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The process | Movie Threat

In his feature debut, director-screenwriter Jake Fay delivers The process, which follows a young man from a Boston suburb who dreams of being a rap star. Sindile (Jason Gervacio) wants to move beyond the blue-collar trappings of his grimy hometown of Lynn, Massachusetts, and achieve recognition, fame, and fortune in the world of rap performance. To that end, Sindile teams up with her best friends Winston (Adam Lawn) and Brian (Marvin St-Jean) to try and achieve her goals.

Their main problem is to finance their dream. Winston makes money in his first job as an electrician’s assistant, but the other two generate no income. Sindile decides to deal drugs on the side to help fund his ambitions, but experiences major setbacks when he is thrown onto the streets, and tragedy cuts his sideways turmoil dramatically.

During a recording session in Boston, Sindile, Winston and Brian hear about a contest that awards a first place to the famous rapper Nas. Sindile seizes this contest as her first big move and decides to win. His ambition and frustration drive him to push himself and his friends to extremes as he strives to achieve what may, in the end, be an impractical view of how to succeed. As Sindile learns by facing repeated challenges on his hopeful road to stardom, there is a lot of hard work needed to achieve such goals, and he has a lot to do to grow. He begins to see that there is a structured series of levels to take on and that this has as much to do with learning about life as it does about the industry. Sindile also begins to see the value of her hometown, family and friends as part of maturing towards more realistic expectations.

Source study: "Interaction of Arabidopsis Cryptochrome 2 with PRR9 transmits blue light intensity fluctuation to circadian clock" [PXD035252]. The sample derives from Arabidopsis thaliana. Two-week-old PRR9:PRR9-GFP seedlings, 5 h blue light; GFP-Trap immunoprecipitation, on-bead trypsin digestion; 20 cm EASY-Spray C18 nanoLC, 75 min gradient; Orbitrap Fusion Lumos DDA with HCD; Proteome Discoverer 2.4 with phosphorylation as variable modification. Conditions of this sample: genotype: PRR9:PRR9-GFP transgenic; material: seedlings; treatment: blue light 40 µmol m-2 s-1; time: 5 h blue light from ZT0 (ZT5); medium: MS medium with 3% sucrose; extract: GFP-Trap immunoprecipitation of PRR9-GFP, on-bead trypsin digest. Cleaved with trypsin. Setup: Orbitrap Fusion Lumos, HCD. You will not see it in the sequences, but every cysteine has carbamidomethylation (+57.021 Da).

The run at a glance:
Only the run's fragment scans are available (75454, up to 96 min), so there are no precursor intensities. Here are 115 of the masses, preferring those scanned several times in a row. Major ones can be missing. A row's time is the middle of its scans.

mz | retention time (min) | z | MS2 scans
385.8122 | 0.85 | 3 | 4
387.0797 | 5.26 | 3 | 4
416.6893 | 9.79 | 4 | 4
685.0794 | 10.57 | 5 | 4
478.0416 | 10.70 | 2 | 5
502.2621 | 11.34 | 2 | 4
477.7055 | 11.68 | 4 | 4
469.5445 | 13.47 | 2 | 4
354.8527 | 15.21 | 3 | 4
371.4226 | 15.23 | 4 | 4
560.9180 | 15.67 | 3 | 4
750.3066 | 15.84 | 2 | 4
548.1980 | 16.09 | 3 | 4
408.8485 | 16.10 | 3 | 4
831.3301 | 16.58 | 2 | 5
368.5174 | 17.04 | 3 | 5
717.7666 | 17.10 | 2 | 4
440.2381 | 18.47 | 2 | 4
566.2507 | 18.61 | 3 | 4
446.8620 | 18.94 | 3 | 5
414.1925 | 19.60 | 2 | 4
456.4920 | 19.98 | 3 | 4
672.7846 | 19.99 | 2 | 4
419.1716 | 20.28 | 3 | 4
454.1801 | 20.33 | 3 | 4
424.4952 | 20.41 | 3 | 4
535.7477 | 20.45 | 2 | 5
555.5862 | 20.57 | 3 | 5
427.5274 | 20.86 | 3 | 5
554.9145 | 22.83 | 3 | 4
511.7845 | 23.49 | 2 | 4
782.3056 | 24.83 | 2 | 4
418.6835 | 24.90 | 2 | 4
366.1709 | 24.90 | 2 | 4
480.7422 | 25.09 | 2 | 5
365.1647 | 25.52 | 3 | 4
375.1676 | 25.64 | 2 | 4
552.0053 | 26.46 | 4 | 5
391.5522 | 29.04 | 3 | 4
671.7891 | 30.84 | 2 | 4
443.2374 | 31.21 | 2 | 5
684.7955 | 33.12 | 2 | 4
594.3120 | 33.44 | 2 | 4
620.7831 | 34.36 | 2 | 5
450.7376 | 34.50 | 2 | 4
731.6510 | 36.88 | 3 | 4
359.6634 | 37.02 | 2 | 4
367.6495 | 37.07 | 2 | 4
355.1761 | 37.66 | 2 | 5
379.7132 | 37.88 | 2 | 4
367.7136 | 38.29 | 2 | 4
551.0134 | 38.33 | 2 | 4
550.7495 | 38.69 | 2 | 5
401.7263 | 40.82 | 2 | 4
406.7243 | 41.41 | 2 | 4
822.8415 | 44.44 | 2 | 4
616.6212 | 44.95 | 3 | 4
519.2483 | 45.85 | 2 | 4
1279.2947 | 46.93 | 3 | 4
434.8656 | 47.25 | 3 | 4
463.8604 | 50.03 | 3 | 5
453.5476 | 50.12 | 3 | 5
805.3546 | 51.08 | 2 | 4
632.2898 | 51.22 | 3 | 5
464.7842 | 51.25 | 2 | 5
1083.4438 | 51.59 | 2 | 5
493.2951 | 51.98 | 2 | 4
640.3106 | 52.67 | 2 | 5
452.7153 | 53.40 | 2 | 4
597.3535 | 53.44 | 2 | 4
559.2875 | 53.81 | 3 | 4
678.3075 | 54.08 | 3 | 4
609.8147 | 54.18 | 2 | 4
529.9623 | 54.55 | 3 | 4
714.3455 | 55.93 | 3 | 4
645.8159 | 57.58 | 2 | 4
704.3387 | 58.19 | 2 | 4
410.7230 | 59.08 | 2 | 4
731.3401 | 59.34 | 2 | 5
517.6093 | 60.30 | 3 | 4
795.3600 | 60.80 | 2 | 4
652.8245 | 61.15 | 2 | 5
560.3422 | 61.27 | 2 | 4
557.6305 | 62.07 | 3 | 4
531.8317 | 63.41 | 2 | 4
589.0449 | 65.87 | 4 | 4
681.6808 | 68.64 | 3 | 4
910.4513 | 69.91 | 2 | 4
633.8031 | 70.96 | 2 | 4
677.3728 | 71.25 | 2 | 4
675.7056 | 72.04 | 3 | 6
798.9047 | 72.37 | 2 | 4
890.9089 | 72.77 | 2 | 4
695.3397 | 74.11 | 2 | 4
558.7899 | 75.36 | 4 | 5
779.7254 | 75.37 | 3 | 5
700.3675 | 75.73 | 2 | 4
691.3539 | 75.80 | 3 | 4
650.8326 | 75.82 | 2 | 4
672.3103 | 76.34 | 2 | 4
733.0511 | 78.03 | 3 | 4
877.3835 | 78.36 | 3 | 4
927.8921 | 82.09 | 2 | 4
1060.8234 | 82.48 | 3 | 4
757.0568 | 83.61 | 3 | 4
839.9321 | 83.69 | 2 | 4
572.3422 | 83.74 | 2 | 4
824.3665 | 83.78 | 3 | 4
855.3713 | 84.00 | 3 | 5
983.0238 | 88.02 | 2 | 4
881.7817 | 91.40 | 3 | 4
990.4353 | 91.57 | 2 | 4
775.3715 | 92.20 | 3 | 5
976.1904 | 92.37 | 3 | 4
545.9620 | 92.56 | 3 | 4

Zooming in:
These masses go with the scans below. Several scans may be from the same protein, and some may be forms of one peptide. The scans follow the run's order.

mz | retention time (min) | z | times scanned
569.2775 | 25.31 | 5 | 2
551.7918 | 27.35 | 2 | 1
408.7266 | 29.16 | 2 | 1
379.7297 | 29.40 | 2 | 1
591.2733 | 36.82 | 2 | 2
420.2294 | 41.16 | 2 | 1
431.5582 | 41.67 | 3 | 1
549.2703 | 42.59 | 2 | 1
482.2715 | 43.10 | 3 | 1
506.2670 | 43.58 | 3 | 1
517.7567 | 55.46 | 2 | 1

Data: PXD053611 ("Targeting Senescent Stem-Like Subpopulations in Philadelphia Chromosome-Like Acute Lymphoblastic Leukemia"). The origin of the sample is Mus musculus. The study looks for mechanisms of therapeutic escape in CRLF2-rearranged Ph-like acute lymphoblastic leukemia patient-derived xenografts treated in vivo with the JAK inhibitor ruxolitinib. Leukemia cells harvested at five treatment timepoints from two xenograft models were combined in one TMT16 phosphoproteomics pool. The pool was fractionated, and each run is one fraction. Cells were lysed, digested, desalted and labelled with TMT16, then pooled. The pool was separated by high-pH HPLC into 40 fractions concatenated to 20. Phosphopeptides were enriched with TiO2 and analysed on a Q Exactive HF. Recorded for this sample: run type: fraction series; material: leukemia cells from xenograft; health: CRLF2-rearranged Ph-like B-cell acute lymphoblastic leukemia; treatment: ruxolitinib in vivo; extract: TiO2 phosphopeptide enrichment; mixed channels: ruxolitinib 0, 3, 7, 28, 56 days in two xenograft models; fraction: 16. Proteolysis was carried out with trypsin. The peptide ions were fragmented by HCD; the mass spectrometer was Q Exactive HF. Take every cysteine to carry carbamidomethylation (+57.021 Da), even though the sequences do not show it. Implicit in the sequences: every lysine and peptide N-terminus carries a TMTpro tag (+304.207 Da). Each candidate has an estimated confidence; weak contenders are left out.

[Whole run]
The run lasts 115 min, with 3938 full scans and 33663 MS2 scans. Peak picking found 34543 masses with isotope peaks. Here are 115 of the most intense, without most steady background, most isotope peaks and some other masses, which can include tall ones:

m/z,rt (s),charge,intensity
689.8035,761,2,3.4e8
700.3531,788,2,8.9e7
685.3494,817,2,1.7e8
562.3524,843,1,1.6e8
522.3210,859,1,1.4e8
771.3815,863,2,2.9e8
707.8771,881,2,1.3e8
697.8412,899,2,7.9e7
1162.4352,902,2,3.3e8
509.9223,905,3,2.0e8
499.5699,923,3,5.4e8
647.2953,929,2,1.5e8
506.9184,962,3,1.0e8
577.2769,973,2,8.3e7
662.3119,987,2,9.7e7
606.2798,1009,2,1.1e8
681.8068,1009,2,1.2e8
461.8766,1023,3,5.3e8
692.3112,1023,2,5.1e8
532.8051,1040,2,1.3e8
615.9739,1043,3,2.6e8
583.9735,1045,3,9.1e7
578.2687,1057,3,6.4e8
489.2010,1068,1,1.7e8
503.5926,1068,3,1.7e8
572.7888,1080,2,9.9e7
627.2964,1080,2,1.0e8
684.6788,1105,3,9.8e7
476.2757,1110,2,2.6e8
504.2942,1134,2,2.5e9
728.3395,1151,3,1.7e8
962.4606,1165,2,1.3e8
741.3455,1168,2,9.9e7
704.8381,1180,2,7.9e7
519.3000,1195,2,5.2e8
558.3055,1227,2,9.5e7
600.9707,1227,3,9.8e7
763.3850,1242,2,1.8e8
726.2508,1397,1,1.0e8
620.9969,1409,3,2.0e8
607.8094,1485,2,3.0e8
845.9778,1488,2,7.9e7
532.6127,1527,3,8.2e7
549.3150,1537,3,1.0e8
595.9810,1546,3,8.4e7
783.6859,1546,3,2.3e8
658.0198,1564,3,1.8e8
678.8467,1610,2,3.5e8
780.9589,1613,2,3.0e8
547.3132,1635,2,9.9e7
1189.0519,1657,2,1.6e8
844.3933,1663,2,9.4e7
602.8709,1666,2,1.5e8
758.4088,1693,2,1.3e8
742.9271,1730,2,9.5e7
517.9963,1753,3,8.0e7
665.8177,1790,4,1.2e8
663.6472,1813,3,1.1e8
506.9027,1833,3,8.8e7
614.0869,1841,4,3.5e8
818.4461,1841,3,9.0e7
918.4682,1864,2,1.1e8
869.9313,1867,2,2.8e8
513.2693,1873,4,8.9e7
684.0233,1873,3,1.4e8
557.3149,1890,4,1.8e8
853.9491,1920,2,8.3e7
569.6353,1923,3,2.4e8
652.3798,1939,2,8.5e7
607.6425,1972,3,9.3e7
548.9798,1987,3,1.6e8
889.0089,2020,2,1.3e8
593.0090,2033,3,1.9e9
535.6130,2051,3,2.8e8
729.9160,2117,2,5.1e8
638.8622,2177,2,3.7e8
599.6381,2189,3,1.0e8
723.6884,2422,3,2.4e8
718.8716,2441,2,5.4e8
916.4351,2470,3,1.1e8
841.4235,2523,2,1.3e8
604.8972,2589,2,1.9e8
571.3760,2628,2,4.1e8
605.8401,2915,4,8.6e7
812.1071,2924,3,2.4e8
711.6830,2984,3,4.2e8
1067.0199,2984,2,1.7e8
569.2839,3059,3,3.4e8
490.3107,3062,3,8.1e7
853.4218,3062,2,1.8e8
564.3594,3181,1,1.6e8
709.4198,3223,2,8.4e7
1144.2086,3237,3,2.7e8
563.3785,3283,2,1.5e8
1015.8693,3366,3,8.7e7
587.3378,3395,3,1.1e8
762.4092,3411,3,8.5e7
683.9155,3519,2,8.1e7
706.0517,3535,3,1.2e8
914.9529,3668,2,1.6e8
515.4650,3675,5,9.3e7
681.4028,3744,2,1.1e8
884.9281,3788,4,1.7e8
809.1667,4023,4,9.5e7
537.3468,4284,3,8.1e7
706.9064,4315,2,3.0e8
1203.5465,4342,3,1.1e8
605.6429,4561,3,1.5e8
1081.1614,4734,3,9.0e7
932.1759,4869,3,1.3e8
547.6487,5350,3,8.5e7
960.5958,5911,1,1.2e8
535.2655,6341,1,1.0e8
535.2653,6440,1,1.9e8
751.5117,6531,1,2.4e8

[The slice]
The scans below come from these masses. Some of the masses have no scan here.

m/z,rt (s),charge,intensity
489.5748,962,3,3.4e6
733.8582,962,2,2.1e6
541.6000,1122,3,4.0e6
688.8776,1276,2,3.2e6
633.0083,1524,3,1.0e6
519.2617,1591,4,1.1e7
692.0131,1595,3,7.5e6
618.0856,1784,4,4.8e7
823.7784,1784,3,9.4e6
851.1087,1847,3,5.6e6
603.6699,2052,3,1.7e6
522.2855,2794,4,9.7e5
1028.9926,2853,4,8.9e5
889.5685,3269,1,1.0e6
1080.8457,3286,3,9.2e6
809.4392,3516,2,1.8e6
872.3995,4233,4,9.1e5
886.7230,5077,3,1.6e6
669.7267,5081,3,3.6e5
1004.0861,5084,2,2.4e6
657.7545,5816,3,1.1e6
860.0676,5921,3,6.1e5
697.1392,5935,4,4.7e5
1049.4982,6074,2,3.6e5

“…to reach beyond…his grimy hometown of Lynn, Massachusetts, and achieve recognition, fame, and fortune in the world of rap performance.”

The process reflects the classic trope of rags-to-riches ambition. Rap-specific, the film is reminiscent of Eminem’s semi-autobiographical film 8 milesor Straight outta Compton. More generally and going back even further, dreams of ditching working-class life for stardom have been told in the likes of lightning dance. These are uniquely urban American ambitions, and the story takes on a different flavor for each generation and each city as it unfolds.

Gervacio, Lawn and St-Jean portray the three friends with tremendous heart and energy. Their sibling relationship is the engine that solidly grounds the heart and soul of the film, making it a great experience. Handheld camera work and ambient lighting, combined with naturalistic performances, give the film a gritty, authentic vibe of truth that works. Plus, the urban soundtrack features rap in a hip-hop vein, with performances that erupt from the streets like vapor.

Jake Fay has previously worked in television and film as a writer, cinematographer and before that as a crew member on various productions. His experience shines through, although this is his first feature film. As a result, he is able to give The process a professional polish and appeal that many early independent films lack.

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